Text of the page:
"Kerb" Write down, "kerb" Are you going to choose a curly 'C' or a kicking 'K'.

K-E-R-B.

"Kerb" Let's have a look.

We need a K for the word "kerb." It has E-R, 'A', sound in the middle.

And we know that E follow to K I am K and I'm here to say it's E comes afterwards.

So therefore put in K Next word.

My next word is the word "kitchen" "Kitchen" Sound it out.

K-I-T-C-H-E-N.

"Kitchen" Write it down for me.

C or K? K-I-T-C-H-E-N.

"Kitchen." Let's have a look.

There, it's a K.

I am K and I'm here to say it's E and I.

"Kitchen" has an I after the K an 'E' sound, so we need write a K.

Last one then.

Let's do the word, "computer" Let's sound it out.

C-O-M-P-U-T-E-R.

"Computer" That's a tricky one, isn't it? Write that one down for me.

"Computer" C-O-M-P-U-T-E-R.

Seven sounds.

Is it a C or K though? Let's find out.

It's a C.

It's A an 'A' and L O-R and U.

And "computer" has an O It's got the 'O' sound.

C-O-M.

"Computer" Good job if you managed to get any of those right.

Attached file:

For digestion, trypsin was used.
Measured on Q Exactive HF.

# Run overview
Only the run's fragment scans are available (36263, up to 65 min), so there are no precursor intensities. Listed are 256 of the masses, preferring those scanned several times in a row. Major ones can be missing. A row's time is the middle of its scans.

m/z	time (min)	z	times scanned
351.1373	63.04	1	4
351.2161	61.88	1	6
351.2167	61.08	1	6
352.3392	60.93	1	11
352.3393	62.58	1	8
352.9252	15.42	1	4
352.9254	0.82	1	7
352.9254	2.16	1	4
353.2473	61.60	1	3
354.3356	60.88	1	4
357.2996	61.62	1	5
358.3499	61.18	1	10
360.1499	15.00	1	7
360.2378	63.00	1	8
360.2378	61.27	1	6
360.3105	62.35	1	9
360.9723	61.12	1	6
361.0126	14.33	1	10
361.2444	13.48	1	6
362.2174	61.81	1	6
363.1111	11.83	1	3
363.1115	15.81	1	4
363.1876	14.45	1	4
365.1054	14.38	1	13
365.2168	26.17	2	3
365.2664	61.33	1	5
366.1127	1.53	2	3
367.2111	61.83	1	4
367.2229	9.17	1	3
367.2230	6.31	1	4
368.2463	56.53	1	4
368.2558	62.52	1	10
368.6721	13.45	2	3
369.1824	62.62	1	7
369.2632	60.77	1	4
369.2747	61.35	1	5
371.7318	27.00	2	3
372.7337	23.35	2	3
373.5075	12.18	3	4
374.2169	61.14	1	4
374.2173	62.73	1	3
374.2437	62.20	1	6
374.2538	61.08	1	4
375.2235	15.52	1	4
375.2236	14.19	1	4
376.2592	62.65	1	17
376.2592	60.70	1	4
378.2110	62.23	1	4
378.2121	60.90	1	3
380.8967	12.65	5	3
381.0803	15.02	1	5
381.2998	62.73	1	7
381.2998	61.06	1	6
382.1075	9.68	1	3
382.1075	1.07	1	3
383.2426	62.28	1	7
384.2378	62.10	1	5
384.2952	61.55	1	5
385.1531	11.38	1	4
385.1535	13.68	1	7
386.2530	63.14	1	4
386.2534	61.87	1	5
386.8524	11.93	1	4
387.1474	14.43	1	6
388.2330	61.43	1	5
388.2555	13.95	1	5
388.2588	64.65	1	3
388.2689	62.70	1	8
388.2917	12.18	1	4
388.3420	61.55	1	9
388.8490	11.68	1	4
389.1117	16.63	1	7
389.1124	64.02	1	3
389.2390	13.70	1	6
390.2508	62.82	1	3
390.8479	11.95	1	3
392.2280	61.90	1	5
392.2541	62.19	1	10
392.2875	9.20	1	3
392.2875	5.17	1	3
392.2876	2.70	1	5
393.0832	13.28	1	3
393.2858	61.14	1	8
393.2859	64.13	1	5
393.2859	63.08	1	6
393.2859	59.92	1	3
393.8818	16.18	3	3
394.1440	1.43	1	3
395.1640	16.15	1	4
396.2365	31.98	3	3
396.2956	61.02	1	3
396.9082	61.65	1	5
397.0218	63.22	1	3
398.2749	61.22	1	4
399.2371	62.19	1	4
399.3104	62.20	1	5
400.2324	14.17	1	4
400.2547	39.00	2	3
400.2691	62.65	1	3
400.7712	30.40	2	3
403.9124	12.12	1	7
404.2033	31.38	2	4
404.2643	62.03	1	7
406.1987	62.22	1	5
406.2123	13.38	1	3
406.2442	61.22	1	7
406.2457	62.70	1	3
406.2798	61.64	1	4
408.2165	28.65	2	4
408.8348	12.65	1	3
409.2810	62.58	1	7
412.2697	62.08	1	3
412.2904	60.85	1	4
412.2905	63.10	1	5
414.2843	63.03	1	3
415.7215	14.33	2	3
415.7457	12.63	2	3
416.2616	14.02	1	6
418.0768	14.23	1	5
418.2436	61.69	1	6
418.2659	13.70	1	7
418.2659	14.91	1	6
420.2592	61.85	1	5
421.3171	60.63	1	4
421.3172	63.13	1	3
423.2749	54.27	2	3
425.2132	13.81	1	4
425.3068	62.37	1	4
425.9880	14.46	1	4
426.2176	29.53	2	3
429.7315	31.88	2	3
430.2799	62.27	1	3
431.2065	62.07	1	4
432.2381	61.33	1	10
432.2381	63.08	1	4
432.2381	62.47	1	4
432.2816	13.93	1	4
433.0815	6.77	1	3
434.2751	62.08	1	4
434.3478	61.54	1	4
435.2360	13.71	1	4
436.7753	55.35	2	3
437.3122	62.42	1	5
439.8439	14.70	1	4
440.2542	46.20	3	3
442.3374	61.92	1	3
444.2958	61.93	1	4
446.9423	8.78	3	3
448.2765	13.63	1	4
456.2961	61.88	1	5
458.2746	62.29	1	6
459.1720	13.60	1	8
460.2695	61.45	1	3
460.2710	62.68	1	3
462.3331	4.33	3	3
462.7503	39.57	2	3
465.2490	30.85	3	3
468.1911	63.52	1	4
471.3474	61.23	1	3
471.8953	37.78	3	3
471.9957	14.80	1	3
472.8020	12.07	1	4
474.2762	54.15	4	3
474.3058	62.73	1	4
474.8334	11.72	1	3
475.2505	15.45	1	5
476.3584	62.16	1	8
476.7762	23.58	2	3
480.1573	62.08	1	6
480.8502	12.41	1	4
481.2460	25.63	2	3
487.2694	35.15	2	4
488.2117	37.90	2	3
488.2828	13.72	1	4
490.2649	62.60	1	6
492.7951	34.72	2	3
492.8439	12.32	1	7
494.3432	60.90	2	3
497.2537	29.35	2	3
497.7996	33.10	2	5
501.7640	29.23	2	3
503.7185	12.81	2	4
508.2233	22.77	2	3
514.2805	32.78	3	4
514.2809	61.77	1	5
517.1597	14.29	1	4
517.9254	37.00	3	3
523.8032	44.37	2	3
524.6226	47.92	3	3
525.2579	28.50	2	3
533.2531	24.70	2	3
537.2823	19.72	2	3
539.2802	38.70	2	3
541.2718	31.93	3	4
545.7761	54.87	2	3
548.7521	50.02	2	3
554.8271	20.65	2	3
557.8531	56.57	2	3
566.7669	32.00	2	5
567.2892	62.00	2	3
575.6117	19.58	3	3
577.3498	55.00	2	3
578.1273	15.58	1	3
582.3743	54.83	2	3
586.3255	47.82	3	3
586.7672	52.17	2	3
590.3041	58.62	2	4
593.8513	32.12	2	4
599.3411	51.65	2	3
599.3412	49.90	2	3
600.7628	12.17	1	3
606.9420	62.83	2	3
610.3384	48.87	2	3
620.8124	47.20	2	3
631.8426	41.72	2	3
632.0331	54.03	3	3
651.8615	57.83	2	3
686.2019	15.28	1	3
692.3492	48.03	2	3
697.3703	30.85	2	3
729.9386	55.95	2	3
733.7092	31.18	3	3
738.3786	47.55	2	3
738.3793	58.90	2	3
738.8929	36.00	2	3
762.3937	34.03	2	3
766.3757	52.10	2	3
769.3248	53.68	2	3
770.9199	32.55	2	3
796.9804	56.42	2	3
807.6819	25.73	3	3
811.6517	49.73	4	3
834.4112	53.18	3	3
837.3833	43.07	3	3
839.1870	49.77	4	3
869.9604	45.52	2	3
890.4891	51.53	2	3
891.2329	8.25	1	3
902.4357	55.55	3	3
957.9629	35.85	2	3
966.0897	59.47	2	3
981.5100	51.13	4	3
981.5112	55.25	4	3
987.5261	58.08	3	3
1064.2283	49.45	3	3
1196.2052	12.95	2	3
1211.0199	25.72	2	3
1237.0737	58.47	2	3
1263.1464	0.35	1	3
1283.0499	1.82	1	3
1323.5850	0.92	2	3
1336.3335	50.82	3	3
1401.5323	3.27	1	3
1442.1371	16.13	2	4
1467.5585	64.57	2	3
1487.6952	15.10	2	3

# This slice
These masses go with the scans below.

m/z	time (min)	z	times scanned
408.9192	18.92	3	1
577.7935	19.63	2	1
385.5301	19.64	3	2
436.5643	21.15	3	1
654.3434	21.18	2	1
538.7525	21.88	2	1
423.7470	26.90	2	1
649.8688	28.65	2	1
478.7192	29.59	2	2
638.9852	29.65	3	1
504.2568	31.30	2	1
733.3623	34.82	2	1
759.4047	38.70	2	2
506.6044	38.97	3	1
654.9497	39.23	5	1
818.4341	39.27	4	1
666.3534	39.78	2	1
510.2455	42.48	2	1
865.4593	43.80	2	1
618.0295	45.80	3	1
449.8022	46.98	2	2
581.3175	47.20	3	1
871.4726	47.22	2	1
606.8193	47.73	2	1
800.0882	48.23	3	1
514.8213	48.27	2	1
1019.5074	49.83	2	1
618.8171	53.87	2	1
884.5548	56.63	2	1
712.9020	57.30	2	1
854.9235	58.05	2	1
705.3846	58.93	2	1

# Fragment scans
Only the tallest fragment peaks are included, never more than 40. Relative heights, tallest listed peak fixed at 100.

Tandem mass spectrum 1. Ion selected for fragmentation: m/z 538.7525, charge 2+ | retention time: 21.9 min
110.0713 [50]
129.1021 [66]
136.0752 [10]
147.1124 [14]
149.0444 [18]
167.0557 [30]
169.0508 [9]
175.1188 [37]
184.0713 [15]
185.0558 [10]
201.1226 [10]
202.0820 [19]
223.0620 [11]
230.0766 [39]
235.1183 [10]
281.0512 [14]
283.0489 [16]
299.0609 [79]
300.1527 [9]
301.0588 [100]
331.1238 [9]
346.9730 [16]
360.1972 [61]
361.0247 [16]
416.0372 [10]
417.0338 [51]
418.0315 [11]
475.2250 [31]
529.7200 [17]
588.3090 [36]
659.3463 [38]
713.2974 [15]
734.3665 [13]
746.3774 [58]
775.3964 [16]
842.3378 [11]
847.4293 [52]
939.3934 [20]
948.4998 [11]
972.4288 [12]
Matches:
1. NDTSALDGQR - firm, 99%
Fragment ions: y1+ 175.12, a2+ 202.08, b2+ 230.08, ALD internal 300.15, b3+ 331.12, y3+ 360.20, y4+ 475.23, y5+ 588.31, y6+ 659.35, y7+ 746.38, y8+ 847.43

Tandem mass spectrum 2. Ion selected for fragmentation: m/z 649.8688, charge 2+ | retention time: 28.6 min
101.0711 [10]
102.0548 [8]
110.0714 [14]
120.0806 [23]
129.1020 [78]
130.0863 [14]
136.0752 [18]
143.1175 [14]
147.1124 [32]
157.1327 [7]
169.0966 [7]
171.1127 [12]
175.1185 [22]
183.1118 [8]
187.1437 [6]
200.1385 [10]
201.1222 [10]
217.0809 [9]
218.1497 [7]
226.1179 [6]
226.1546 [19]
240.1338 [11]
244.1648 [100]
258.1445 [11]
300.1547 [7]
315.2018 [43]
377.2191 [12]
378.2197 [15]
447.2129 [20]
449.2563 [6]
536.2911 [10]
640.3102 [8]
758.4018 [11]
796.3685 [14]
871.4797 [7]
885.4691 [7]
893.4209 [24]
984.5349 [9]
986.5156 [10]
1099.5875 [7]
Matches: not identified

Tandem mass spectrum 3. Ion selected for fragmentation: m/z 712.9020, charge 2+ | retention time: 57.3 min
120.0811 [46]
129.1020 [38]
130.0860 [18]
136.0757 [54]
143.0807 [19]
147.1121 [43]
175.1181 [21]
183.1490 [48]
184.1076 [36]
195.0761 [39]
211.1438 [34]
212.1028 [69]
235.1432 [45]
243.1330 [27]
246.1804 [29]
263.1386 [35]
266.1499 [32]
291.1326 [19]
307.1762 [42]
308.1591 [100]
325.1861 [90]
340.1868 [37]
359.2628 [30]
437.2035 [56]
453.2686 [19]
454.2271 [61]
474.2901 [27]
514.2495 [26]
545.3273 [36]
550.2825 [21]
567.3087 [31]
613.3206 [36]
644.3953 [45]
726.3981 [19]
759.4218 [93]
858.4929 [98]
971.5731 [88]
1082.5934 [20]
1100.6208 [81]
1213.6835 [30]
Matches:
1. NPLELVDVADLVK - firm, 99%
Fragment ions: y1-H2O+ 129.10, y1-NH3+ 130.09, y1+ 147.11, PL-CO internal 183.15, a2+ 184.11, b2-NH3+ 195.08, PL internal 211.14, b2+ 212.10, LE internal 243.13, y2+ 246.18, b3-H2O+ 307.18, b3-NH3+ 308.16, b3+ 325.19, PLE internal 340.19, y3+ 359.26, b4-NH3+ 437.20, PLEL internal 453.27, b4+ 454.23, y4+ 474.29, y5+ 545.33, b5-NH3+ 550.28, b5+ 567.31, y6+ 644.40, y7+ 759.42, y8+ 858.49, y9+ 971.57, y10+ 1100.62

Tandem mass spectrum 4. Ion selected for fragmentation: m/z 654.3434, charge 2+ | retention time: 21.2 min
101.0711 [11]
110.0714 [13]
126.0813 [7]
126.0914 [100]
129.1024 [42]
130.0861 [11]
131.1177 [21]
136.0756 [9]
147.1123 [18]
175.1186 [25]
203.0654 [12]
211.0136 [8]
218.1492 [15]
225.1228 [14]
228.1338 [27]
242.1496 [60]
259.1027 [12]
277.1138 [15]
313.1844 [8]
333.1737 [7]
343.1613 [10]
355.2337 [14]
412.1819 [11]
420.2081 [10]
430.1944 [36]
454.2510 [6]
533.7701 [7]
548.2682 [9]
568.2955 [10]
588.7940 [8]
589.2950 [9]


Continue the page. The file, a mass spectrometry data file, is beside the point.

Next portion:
Last challenge for you to do still in our spelling.

Here is our full list of words that we have looked at today.

Pause the video and choose three words with a curly 'C' and three words with a kicking 'K' and see if you can remember our song to see which ones to use.

Pause the video now.

Now we're going to retell the story, using the story map that we created in lesson two.

We made into a mood map in lesson three.

If you have yours with you, you can follow along with yours.

But if not, I'm going to put mine on the screen.

So we start off with our lady walking through the forest.

She makes honey and keeps bees and she is singing her song.

Do you remember how it goes? It goes, ♪ I am going to market ♪ ♪ To market ♪ ♪ To market ♪ ♪ I am going to market ♪ ♪ To sell my honey ♪ And there she is singing.